Friday, 22 August 2014

Miner enquiry ends up in Australia

Mystery leaf miner

My last blog was all about getting down to the same level as the small, rather prostrate Fluellen plants and taking a good close look at this delightful annual species. I mentioned that while I was observing them I noted how Bumble bees were busy nectaring on the flowers, but I also spotted that something had been “mining” the leaves – so I took some photos to see if I could get the culprit identified.

I am lucky enough to know a wonderful entomologist who specialises in Leaf Miners, so I sent him the pictures to see if he could identify what insect had been busy munching these leaves. The larvae of leaf miners form a narrow, linear mine between the upper and lower leaf surface – literally consuming the inside of the leaf, rather like eating the contents of a sandwich without eating the bread!

You can find out more about this tiny world by going to:

Anyway, my little leaf pattern makers turned out to be made by the PEA LEAF MINER -Chromatomyia horticola. 

It is found across much of the world and is a species of fly that is a pest of high economic importance affecting the vegetable crops in some temperate and tropical regions. It belongs to the family Agromyzidae which is the most familiar group of leaf miners that effect horticultural crops, and contains species such as the Tomato leaf miner Liriomyza bryoniae and the Chrysanthemum leaf miner Phytomyza syngenesiae.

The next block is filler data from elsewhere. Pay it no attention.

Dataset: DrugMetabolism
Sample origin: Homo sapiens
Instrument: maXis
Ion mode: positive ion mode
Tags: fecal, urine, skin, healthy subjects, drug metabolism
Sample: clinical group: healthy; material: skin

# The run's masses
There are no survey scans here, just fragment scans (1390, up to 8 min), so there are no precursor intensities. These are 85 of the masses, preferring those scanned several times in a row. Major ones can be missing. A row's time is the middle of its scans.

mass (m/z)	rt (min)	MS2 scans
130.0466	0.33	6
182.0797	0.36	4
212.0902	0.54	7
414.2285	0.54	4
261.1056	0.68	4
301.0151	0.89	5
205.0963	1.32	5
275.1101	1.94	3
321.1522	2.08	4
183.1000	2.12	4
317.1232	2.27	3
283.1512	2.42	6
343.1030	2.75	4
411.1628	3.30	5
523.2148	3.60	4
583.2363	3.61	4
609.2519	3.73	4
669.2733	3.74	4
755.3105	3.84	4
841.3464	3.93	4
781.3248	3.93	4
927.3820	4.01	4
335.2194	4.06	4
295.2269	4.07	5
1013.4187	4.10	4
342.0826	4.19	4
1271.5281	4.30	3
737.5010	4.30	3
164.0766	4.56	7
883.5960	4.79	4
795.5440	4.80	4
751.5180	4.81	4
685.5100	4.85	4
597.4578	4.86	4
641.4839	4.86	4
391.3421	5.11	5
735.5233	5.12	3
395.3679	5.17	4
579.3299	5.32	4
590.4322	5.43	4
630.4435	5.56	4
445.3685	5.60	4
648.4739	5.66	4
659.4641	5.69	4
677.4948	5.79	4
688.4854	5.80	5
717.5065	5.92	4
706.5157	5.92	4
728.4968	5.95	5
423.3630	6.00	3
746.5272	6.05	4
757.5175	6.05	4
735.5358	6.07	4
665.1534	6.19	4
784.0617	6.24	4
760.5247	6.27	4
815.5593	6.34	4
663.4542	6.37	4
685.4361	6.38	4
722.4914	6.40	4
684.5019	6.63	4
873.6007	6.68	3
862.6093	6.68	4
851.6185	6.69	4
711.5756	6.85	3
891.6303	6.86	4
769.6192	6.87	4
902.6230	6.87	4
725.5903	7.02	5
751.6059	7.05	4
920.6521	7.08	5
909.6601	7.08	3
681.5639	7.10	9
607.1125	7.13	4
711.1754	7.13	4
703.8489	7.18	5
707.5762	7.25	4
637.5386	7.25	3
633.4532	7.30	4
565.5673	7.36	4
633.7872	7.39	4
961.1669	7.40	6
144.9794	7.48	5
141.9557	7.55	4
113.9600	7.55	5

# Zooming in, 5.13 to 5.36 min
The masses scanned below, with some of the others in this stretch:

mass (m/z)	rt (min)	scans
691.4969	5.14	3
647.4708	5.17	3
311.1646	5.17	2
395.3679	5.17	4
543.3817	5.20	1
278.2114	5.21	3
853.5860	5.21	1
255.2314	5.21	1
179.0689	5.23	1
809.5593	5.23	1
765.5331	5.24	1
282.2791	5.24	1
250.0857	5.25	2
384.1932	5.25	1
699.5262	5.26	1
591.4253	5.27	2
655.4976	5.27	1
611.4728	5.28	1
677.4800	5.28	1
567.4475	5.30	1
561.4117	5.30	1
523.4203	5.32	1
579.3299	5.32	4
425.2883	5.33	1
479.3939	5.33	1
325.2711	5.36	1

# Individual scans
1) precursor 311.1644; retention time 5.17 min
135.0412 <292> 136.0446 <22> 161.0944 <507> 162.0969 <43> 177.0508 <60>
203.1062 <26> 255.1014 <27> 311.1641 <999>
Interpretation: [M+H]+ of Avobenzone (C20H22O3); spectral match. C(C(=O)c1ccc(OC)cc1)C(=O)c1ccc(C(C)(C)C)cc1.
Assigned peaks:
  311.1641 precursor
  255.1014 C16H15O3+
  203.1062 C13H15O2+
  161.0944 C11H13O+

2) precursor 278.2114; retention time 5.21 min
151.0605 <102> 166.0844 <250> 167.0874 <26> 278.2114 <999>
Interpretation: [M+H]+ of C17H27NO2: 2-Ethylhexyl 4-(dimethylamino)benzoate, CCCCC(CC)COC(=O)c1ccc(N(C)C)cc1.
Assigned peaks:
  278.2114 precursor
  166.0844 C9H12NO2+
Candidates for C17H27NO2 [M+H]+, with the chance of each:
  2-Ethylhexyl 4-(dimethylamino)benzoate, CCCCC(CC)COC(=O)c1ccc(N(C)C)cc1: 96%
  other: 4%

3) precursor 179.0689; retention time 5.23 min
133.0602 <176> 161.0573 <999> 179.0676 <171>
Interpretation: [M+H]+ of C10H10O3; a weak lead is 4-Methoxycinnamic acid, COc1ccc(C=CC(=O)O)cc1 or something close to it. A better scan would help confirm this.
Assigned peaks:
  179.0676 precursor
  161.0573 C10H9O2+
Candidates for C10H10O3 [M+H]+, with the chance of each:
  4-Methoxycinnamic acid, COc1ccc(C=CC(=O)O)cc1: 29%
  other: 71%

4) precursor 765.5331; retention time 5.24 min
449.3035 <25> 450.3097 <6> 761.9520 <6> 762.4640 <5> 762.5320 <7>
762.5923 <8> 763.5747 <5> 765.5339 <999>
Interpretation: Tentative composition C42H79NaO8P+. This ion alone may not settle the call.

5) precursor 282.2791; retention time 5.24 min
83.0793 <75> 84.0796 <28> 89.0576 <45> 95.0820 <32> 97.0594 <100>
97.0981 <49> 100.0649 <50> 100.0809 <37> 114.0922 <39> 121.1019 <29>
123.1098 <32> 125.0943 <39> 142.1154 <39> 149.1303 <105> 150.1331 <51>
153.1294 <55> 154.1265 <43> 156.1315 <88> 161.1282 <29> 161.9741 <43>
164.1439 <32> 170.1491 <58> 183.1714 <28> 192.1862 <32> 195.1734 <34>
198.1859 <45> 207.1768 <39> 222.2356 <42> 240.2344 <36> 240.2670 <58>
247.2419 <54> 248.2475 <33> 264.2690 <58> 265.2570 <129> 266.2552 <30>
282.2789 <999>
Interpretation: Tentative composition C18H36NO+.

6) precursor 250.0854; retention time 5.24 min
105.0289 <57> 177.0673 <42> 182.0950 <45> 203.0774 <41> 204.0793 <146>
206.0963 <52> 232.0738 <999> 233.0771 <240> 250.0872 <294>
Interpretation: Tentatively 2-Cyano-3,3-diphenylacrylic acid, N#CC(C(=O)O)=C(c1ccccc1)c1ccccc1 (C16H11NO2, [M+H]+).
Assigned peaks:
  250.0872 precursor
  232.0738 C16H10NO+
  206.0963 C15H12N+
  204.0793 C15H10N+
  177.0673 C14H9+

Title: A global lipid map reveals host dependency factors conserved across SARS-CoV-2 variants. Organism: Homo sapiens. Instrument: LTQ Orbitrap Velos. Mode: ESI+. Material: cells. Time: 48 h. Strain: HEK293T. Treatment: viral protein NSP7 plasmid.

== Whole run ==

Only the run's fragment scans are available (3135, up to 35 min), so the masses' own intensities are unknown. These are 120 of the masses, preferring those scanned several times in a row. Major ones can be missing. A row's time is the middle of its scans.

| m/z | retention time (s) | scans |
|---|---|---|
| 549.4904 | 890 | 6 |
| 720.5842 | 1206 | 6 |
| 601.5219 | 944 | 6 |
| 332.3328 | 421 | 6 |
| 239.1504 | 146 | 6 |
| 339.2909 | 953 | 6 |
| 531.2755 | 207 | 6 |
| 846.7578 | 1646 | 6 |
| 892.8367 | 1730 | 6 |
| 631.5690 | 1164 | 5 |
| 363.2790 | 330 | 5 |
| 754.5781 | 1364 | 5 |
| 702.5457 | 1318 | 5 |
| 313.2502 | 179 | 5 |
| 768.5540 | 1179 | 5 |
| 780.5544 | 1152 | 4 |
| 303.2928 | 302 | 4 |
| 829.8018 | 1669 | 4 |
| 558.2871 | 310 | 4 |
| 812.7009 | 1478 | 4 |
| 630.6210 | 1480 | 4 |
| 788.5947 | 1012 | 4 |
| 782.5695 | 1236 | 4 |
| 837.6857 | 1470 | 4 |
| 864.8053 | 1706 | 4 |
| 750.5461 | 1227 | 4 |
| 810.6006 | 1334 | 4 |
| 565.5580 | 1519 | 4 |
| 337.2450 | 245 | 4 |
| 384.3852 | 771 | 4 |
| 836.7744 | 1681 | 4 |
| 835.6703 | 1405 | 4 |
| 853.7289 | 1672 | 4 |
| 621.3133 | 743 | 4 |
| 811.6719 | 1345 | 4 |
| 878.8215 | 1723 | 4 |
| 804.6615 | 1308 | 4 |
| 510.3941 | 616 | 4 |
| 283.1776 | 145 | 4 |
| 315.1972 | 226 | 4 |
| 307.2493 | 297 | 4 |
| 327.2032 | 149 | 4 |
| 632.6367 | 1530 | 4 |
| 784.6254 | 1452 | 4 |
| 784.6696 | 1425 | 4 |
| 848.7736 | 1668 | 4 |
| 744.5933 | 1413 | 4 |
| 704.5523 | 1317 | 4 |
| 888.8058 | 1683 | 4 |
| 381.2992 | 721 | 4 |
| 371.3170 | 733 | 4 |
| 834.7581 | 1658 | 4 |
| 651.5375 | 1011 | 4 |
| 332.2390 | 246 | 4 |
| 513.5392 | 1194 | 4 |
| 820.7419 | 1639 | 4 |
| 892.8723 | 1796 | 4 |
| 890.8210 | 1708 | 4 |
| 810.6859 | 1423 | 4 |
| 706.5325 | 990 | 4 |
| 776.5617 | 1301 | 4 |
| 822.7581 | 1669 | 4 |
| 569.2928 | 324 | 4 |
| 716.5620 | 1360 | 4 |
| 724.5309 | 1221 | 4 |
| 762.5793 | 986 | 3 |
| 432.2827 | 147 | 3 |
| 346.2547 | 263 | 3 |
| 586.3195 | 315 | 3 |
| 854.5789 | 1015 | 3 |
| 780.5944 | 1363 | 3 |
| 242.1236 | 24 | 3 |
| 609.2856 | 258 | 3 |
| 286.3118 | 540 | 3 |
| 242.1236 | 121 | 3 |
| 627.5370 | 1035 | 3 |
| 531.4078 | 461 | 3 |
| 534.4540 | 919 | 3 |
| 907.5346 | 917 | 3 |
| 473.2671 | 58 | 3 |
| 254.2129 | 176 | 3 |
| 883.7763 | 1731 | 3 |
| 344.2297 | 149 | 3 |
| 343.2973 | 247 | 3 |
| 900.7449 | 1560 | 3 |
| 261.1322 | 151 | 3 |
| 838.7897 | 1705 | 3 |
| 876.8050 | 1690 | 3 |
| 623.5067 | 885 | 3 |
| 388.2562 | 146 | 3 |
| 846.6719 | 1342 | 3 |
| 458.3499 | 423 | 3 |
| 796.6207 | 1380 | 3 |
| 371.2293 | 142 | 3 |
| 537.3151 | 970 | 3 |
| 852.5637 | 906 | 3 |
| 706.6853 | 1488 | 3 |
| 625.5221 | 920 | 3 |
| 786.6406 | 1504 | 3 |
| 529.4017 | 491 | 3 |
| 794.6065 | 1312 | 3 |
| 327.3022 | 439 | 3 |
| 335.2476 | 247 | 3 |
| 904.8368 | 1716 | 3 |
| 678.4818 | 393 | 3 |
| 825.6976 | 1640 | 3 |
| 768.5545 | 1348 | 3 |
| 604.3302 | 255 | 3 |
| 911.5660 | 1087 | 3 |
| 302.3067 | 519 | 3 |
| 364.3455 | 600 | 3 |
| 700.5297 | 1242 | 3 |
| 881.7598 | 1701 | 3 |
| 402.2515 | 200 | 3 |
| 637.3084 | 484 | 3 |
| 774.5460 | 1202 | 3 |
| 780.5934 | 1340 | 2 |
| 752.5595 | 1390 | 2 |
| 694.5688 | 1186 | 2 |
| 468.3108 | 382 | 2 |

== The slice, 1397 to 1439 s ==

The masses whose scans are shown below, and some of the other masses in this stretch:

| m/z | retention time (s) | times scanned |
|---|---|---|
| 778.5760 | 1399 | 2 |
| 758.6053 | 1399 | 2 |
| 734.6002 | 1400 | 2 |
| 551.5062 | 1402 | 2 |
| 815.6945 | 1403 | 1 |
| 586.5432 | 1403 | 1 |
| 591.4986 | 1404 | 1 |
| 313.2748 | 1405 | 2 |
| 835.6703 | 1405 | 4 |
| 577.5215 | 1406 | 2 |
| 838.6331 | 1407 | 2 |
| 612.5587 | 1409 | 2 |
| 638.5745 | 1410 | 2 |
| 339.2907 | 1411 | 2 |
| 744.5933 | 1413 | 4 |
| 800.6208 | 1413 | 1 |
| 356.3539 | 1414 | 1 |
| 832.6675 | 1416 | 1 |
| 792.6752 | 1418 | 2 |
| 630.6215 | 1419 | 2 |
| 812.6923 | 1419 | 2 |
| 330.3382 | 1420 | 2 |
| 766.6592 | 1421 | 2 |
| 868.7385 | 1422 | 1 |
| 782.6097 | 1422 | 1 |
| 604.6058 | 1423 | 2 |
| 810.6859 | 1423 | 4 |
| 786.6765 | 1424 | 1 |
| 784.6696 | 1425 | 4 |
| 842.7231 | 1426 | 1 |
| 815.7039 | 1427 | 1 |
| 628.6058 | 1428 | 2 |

The large number of tunnels made by the larvae between the lower and upper epidermis interferes with photosynthesis and proper growth of the host plants, also making them look unattractive, so that the market value of salads or flowers can be severely affected. In fact, Australia categorises this same little fly larvae that was quietly munching away on my Fluellen plants, as a “high priority pest!”

Therefore, by lying prostrate on the ground in a Hampshire field so as to get close up and personal with a tiny flower, my observations and consequent enquiries, eventually take me to the other side of the world. Fascinating stuff!   

The culprit - a Pea leaf miner fly 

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